He said this to me while his colleagues would yell at me to hurry up. “Ma’am! I’m worried about your safety!”. I would think that I know how to cross a goddamn fucking street! and they don’t care about *my* safety because if they did I would be sipping tea at home, not actively witnessing people honking their cars [and drive in from the burbs while unnecessarily emitting fossil fuels!], trying to block access to the major hospital, yelling transphobic stuff and doing white power gestures.
Eventually I said to the complaint officer, “I’m pretty sure your job is just to listen to my concern and log it… and I want you to do that now”. Judging from that interaction, it is clear to me that there has been very little critical thinking within the VPD about their social responsibility towards dismantling the systems of inequity. The focus is repeatedly on ‘public safety’– well safety for who? from what?
I am so sad and scared, yet again.
The mayor elect Ken Sim’s rationale for mental health nurses working with the police is there would be a more ’empathic’ response. He claims he wants to be evidence-based. So let’s explore that claim – that nurses working with police generate more empathic responses- with a recently published academic article about mental health, policing and nursing in a British Columbian context. The lead author of the article, Maja Kolar (they/them) is a registered psychiatric nurse, holds a master of science in nursing, and very cool.
Kolar et al. (2022) employed critical discourse analysis to examine the provincial legislation The Metal Health Act (1996) and its interpretive handbook, the Guide to the Mental Health Act (2005). The act directs the involuntary and voluntary psychiatric treatment for folks in British Columbia experiencing mental health issues. Nurses, physicians, and police officers are professionals who regularly enact the act, which gives them authority to intervene on someone experiencing mental health issues. Kolar et al. identified “the need for protection” as a central discourse within these texts. The authors affirm the term protection is never clearly defined within the act but rather broad allowing the safeguard of the enforcers while legitimizing involuntary psychiatric treatment.
The police are given power via Section 28: Police Intervention for public safety to bring someone experiencing mental distress in for a medical examination in a hospital setting. This form of policing is considered an enforcement of protection through containment. Kolar et al. comment that this type of policing reinforces both the criminalization and stigmatization of folks experiencing mental health issues. They also highlight the danger of police intervention which “increases the likelihood of involuntary treatment, as well as detention, incarceration, violence, and in extreme circumstances, death of people experiencing mental health and/or substance use issues”(Boyd and Kerr, 2016; Wilson-Bates, 2008 as cited by Kolar et al., 2022, p. 11). Regarding my own profession, nurses might make clinical assessments on recalling a patient on extended leave based on missed medication or appointments. Together, a nurse and police officer might work together to locate a patient “for apprehension and transport to hospital” (Kolar et al., 2022, p. 11). Kolar et al. are mindful that neither the act nor the guide pays attention to nursing practice. The result is an invisiblization of how nurses might be complicit as agents of enforcement, within these structures of power that actively harm. Not to mention nurses acting in ways that go against our professional ethical obligations and best practice: harm reduction/ trauma informed. My own experience validates this concern.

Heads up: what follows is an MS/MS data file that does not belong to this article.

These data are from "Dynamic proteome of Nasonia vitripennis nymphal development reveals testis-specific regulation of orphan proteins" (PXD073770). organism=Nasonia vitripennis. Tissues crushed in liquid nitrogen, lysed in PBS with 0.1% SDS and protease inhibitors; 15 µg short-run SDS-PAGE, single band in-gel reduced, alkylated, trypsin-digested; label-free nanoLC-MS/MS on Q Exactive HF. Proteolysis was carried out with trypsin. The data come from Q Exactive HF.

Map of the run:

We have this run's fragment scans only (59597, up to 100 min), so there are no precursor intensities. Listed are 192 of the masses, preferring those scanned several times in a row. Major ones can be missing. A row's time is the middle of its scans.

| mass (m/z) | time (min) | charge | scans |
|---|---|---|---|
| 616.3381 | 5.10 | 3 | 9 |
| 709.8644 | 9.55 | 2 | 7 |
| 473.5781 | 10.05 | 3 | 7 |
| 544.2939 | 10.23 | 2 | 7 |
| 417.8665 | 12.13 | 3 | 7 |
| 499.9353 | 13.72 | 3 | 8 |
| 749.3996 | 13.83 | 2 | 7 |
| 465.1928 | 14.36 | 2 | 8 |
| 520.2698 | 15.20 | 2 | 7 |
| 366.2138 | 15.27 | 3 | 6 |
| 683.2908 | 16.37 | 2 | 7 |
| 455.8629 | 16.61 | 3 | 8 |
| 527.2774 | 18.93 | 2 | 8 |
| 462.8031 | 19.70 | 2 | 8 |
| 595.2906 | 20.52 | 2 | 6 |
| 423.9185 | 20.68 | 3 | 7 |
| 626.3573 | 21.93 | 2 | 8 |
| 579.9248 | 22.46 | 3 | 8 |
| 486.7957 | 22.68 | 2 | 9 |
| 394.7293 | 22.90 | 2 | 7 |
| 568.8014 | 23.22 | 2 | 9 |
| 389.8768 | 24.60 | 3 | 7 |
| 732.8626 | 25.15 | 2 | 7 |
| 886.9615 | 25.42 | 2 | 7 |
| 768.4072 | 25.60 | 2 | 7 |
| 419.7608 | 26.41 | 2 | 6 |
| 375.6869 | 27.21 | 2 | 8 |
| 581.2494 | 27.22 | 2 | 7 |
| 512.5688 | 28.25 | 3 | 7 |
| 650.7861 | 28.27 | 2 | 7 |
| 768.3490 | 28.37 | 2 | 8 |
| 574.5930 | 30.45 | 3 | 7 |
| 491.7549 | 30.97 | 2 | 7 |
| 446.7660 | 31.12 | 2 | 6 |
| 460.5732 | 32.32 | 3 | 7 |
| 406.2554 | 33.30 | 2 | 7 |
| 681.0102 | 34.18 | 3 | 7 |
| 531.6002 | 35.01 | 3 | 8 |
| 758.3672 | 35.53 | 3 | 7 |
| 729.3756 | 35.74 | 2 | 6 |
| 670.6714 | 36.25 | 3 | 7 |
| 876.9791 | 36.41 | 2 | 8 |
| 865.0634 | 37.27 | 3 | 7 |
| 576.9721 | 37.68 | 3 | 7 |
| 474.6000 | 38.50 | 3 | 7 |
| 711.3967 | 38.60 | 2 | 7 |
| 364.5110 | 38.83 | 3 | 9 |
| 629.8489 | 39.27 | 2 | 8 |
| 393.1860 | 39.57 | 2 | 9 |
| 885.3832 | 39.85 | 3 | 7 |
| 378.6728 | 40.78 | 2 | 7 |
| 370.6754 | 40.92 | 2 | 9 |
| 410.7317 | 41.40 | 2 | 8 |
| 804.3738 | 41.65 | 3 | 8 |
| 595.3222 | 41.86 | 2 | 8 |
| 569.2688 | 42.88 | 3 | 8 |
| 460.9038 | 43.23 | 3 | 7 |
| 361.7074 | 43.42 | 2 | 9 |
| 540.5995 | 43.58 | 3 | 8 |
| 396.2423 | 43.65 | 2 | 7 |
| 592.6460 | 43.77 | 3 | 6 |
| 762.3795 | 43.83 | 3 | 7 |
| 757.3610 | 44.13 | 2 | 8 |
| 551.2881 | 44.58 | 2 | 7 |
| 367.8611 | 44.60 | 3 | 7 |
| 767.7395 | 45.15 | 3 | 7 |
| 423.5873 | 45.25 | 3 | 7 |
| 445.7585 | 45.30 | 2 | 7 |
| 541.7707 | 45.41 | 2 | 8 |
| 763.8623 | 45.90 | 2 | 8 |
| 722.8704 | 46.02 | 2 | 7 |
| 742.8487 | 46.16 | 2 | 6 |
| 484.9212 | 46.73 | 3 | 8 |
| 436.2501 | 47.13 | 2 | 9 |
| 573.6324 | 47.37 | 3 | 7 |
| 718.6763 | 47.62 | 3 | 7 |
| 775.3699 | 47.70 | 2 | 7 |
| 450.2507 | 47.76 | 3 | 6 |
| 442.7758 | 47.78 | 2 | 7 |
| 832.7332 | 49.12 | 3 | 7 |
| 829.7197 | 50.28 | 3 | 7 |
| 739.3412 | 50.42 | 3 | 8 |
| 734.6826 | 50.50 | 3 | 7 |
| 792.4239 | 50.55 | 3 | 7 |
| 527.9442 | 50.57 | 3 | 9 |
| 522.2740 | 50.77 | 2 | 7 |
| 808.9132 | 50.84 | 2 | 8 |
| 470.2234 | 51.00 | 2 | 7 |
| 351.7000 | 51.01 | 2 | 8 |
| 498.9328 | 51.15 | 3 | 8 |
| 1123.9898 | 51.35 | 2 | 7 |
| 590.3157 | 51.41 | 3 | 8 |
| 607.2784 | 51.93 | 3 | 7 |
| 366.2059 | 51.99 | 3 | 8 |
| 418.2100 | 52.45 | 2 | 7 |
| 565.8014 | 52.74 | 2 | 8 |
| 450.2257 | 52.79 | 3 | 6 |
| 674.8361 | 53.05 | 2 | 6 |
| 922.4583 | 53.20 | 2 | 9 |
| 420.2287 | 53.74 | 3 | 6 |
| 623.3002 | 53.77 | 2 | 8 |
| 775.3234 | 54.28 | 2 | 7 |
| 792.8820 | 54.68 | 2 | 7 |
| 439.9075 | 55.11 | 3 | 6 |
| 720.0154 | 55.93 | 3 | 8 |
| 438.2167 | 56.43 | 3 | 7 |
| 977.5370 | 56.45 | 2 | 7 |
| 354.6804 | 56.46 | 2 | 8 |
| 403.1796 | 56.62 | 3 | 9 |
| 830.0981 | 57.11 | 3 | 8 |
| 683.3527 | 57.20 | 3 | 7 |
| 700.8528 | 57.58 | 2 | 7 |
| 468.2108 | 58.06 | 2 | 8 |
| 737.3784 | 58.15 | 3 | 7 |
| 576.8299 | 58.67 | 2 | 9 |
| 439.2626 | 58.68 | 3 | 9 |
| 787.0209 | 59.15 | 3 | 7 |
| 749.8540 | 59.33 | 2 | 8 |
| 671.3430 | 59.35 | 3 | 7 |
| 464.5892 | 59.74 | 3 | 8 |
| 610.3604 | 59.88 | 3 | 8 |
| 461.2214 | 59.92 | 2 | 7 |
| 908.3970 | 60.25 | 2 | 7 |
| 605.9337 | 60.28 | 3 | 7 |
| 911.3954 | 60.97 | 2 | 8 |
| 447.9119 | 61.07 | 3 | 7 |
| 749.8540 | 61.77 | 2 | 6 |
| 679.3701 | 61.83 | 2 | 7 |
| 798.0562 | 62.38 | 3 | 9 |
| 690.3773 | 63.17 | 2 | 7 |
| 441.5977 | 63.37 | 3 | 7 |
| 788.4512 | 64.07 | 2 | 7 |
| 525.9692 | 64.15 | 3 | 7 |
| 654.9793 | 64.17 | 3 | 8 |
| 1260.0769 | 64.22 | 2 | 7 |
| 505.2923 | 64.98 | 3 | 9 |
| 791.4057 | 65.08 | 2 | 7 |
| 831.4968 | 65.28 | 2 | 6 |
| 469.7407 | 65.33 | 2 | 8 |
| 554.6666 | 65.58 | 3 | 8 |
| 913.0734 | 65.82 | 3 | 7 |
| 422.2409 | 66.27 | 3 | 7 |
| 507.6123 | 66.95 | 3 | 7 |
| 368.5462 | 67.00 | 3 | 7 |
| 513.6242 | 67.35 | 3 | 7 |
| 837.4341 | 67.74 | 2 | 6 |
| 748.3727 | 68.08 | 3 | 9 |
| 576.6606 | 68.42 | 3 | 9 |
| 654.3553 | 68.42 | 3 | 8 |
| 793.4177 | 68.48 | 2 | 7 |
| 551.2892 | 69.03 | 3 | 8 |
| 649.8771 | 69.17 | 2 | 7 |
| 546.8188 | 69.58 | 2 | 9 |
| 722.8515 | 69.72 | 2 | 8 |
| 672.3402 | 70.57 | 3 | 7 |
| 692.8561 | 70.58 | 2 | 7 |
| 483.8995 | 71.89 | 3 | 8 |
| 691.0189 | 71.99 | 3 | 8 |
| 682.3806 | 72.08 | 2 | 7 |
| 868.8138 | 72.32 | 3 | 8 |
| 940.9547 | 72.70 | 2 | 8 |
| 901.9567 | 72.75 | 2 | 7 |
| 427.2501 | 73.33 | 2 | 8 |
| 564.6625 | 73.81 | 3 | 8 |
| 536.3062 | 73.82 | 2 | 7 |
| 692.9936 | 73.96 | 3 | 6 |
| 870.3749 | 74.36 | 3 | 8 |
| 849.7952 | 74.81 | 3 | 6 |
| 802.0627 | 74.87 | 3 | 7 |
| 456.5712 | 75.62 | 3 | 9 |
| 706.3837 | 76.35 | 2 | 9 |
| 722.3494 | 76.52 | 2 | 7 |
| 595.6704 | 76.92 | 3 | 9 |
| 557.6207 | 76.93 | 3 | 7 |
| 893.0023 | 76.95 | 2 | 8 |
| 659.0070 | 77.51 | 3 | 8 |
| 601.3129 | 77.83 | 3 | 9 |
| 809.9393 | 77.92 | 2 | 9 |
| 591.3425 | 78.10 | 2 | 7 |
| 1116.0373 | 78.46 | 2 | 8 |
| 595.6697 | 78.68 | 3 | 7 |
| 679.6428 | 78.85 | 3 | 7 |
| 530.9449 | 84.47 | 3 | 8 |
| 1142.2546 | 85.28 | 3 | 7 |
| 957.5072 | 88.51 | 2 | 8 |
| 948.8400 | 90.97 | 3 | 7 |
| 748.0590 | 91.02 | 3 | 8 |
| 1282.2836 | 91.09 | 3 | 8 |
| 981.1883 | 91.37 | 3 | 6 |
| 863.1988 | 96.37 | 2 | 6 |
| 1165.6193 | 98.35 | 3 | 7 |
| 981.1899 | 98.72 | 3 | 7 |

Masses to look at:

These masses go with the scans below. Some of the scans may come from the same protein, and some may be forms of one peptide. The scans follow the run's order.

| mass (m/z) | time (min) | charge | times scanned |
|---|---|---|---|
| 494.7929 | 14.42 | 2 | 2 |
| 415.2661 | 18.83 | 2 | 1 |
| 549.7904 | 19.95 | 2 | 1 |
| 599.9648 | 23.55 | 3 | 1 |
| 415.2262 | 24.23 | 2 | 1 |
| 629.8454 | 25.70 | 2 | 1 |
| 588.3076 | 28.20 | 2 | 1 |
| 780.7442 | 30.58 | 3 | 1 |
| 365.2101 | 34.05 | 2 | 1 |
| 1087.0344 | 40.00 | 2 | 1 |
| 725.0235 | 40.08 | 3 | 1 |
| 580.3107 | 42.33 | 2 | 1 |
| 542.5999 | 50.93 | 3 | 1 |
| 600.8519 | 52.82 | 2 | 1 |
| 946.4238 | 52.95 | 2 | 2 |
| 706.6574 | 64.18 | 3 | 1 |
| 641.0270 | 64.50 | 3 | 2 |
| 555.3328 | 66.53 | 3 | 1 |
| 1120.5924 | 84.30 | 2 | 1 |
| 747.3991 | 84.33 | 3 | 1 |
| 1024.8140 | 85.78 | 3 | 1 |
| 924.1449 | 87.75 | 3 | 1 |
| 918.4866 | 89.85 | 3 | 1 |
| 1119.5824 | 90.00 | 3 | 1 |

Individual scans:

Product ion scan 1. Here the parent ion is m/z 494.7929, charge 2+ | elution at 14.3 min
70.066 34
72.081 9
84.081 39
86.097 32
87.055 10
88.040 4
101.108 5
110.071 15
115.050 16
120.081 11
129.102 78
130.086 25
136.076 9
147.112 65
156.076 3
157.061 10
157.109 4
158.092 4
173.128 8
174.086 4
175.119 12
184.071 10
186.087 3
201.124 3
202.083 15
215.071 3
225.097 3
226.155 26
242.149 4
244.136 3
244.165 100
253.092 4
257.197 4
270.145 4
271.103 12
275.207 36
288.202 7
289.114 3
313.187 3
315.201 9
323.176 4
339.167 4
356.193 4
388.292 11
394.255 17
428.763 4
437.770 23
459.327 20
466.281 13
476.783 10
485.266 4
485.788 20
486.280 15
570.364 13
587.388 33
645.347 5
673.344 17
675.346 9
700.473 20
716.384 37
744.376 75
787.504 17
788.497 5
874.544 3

Ken Sim’s claim that the nurse might provide a more empathic response is not supported by this evidence. The empathic and compassionate response I would want to provide to patients is made impossible by the presence of police. Perhaps he is conflating the presence of the nurse with less lethal outcomes for folks… but that does not mean it is a ‘good’ solution. Kolar et al. actually recommend intervening on social conditions like poverty, racism, unsafe housing, transphobia, and colonialism. What if we actually did stuff to prevent the need for a mental health crisis response in the first place?